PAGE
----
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President Trump and Crown Prince Mohammed bin Salman in the Oval Office on March 20. Photo: Mandel Ngan/AFP/Getty Images

Even after the CIA concluded with high confidence that Saudi Crown Prince Mohammed bin Salman (MBS) was responsible for the murder of Jamal Khashoggi, President Trump bailed him out in a statement on Tuesday.

Why it matters: There could not have been a better outcome for MBS and his father, King Salman, who have worked to prevent any punitive action against the royal family. They have now received an almost free pass from the U.S. for this and future acts of retribution against critics and journalists. Meanwhile, the Iranian regime will benefit from Saudi Arabia's loss in the American court of public opinion.

Background: The king and crown prince have pleaded ignorance, feigned condolences to the Khashoggi family, attempted to bribe Turkish President Recep Tayyip Erdoğan to prevent further incrimination, stirred up domestic nationalism, and neutralized potential usurpers in the royal family.

What's new: President Trump's statement underscores his administration's transactional, zero-sum view of international relations. It frames Saudi Arabia as too important to abandon, Khashoggi's murder too puzzling to investigate, and American national security interests too narrow to include human rights. (It also contradicts reports by the CIA and Turkish intelligence, and even public claims by the Saudis.)

What's next: Congress can continue to press the Trump administration on the Khashoggi affair — the U.S. Treasury has so far sanctioned 17 implicated individuals — and other U.S.–Saudi issues, including the catastrophic Saudi–UAE war in Yemen.

  • The Global Magnitsky Act, which was triggered by the Senate Foreign Relations Committee on Oct. 10, provides legal authority to Trump to sanction human rights violators and requires his administration to report within four months.
  • On Nov. 15, three Republican and three Democratic senators introduced the Saudi Arabia Accountability and Yemen Act, which requires sanctions be imposed within 30 days on anyone linked to Khashoggi's murder.

The bottom line: An era of blatant U.S. permissiveness over abuses of international law by the world's despots — a chapter that arguably began when President Obama abandoned his chemical weapons "red line" in Syria in 2013 — will inhibit dissent and free speech beyond the Middle East. Amid a global backslide on democratic norms, Trump has sent another message that the U.S. is not interested in championing liberal democratic norms.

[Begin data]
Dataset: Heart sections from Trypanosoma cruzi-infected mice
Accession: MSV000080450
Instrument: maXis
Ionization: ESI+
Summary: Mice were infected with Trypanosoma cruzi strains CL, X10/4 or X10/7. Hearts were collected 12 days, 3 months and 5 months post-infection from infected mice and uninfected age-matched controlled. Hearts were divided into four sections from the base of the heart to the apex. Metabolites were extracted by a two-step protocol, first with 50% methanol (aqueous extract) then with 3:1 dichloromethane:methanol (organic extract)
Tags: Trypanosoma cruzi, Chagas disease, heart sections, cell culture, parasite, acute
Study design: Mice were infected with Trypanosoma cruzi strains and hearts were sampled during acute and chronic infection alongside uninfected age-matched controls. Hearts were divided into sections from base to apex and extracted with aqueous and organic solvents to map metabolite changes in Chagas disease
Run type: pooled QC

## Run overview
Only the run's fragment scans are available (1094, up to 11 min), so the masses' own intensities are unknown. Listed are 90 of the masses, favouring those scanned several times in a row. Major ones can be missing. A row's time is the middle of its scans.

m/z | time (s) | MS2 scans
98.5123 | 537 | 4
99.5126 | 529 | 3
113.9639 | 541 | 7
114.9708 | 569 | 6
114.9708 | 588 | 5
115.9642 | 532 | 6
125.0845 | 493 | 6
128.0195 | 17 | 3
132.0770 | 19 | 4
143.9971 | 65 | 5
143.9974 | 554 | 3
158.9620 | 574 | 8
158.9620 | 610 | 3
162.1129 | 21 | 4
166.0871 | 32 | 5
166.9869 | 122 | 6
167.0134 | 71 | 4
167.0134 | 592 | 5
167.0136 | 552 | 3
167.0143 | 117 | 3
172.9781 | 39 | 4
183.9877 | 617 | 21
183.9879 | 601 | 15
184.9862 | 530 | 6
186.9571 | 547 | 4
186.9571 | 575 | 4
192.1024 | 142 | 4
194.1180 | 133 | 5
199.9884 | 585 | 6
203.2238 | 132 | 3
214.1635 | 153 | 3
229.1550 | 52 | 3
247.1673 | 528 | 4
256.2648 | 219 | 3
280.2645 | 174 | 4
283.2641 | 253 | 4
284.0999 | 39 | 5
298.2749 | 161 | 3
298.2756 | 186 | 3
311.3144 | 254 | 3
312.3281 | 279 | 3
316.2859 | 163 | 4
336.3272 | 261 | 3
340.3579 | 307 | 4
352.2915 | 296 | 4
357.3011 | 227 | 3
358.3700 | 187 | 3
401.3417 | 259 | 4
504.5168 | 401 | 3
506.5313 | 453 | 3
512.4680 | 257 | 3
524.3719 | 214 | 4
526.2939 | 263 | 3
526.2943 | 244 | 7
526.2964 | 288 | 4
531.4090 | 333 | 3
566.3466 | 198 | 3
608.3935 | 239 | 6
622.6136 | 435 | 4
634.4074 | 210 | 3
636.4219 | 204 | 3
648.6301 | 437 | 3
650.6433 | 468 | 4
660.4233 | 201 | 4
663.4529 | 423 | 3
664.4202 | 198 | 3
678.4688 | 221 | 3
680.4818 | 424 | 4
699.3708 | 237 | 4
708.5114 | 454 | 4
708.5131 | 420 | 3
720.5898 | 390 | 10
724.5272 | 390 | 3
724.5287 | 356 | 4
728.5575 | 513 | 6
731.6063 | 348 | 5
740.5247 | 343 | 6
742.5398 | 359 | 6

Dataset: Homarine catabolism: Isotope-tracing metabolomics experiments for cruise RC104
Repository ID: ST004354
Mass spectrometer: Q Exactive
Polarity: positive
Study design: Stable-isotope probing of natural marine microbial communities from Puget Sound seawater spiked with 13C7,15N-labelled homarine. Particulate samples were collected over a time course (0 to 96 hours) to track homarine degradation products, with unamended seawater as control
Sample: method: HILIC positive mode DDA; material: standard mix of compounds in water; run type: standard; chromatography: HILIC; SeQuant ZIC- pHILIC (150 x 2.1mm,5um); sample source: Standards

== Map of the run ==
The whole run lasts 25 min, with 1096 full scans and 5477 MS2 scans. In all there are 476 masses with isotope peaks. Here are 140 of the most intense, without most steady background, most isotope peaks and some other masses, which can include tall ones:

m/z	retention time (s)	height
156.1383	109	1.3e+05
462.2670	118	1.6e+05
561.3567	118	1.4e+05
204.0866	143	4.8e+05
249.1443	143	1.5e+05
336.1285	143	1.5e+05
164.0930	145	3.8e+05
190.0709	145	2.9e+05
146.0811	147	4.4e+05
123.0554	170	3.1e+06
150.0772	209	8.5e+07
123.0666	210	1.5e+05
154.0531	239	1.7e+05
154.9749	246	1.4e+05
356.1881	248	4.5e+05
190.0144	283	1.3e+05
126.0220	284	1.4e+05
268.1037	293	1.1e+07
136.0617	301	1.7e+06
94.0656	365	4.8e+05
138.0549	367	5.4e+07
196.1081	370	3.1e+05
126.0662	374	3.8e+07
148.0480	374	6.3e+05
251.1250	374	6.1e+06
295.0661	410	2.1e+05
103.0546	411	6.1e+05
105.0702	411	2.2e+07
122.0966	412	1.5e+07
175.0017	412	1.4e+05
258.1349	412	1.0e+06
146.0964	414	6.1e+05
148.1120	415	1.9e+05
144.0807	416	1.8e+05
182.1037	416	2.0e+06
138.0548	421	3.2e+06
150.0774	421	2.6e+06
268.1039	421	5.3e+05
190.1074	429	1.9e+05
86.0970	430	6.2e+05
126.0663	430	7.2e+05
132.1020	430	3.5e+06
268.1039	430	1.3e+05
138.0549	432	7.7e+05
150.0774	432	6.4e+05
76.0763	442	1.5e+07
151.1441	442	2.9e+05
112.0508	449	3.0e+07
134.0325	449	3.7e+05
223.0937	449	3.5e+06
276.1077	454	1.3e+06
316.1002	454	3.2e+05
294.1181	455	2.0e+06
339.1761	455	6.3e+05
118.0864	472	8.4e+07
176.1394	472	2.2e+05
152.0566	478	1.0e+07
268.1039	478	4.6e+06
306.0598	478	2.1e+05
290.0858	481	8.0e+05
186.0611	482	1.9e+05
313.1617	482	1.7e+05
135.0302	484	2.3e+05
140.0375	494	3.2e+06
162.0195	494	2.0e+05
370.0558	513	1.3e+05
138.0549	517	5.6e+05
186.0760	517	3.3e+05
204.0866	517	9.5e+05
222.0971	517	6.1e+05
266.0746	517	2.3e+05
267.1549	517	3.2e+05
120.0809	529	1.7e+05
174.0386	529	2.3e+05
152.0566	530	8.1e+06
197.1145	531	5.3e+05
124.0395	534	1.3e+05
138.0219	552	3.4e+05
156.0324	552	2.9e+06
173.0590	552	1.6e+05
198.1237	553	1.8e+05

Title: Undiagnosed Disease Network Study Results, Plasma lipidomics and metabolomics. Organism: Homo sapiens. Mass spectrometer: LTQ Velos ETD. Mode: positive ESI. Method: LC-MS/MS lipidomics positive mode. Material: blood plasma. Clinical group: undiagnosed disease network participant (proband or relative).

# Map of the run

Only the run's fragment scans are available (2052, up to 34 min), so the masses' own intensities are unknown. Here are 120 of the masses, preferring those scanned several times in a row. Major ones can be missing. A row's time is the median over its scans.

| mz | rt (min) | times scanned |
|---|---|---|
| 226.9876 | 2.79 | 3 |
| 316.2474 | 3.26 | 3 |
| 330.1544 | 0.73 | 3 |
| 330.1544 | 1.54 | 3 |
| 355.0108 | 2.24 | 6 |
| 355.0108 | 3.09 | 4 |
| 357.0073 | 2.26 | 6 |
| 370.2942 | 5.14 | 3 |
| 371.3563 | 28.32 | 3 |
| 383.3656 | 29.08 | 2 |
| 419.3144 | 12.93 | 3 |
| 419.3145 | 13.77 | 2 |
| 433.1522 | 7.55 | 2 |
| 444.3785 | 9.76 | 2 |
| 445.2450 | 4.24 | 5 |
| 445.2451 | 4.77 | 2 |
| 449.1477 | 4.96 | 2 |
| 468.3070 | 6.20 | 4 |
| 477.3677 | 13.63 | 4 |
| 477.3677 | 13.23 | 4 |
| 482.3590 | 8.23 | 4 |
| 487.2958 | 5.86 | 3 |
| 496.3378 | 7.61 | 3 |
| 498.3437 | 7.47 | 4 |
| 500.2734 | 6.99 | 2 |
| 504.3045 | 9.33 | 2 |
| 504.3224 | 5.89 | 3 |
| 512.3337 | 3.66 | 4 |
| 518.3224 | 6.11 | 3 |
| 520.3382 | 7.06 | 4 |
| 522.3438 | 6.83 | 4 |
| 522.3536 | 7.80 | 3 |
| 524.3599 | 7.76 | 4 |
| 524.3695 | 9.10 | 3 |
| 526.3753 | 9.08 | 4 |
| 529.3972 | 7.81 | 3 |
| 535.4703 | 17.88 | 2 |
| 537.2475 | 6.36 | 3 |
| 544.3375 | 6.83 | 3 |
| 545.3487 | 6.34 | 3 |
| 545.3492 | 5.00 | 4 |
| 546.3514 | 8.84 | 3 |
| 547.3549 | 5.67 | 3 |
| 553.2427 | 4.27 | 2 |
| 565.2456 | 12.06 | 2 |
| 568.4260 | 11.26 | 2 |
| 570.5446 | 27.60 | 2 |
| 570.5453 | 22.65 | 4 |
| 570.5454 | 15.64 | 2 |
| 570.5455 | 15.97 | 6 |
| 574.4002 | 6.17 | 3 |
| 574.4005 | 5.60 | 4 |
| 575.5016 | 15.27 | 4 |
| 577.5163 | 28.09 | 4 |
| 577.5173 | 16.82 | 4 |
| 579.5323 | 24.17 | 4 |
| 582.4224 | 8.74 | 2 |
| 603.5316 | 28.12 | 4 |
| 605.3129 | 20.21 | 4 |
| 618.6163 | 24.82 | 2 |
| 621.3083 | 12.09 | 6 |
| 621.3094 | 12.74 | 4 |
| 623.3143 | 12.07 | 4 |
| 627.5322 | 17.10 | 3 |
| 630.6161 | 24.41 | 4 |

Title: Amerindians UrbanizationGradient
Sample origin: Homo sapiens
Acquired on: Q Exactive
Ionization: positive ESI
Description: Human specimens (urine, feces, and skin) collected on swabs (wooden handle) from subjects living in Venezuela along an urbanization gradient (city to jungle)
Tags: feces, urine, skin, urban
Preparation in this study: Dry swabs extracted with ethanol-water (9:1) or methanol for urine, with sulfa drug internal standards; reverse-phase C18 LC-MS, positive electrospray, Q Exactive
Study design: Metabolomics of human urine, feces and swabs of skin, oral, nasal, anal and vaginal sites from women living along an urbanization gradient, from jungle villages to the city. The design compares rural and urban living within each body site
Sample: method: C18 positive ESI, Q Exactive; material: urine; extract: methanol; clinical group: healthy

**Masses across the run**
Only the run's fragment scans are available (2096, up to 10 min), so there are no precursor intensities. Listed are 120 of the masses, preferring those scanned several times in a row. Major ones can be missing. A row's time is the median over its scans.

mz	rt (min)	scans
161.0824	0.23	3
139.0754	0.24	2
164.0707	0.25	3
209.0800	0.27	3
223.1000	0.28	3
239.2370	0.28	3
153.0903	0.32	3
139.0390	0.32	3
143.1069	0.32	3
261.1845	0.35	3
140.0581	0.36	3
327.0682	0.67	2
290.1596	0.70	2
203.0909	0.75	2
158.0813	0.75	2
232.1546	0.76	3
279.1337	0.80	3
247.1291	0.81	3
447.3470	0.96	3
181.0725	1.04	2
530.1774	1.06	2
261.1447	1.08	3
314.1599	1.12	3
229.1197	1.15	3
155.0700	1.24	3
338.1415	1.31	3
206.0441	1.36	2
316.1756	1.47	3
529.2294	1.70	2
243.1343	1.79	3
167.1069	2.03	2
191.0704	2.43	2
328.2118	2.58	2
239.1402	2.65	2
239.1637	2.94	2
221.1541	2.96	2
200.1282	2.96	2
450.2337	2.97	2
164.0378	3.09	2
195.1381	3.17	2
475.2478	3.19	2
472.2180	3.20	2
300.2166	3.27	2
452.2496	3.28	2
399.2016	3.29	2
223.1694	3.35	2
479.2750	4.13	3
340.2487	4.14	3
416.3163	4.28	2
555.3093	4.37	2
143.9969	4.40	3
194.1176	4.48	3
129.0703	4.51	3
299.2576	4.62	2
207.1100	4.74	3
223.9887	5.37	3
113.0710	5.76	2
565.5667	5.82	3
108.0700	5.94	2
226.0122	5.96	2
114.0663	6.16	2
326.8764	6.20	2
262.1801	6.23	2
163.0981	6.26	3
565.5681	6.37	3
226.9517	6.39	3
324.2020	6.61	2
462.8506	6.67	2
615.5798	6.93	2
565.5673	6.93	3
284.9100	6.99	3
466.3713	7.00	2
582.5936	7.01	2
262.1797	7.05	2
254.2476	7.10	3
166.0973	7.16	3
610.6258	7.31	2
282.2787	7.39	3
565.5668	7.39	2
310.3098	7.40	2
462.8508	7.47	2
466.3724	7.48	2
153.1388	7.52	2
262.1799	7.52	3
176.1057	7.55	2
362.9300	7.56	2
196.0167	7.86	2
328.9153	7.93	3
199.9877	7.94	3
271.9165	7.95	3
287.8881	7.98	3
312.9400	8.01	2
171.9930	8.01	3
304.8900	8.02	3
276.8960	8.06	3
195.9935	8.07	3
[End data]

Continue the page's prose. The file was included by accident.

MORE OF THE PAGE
Adham Sahloul is a masters candidate in international political economy at the Fletcher School of Law and Diplomacy and a former researcher at the Atlantic Council's Rafik Hariri Center.

Go deeper

The Biden protection plan

Joe Biden announces his first run for the presidency in June 1987. Photo: Howard L. Sachs/CNP/Getty Images

The Joe Biden who became the 46th president on Wednesday isn't the same blabbermouth who failed in 1988 and 2008.

Why it matters: Biden now heeds guidance about staying on task with speeches and no longer worries a gaffe or two will cost him an election. His staff also limits the places where he speaks freely and off the cuff. This Biden protective bubble will only tighten in the months ahead, aides tell Axios.

Bush labels Clyburn the “savior” for Democrats

House Majority Whip James Clyburn takes a selfie Wednesday with former President George W. Bush. Photo: Patrick Semansky-Pool/Getty Images

Former President George W. Bush credited Rep. James Clyburn with being the "savior" of the Democratic Party, telling the South Carolinian at Wednesday's inauguration his endorsement allowed Joe Biden to win the party's presidential nomination.

Why it matters: The nation's last two-term Republican president also said Clyburn's nod allowed for the transfer of power, because he felt only Biden had the ability to unseat President Trump.

GOP research firm aims to hobble Biden nominees

Alejandro Mayorkas. Photo: Joshua Roberts/AFP via Getty Images

The Republican-aligned opposition research group America Rising is doing all it can to prevent President Biden from seating his top Cabinet picks.

Why it matters: After former President Trump inhibited the transition, Biden is hoping the Republican minority in Congress will cooperate with getting his team in place. Biden hadn't even been sworn in when America Rising began blasting opposition research to reporters targeting Janet Yellen and Alejandro Mayorkas.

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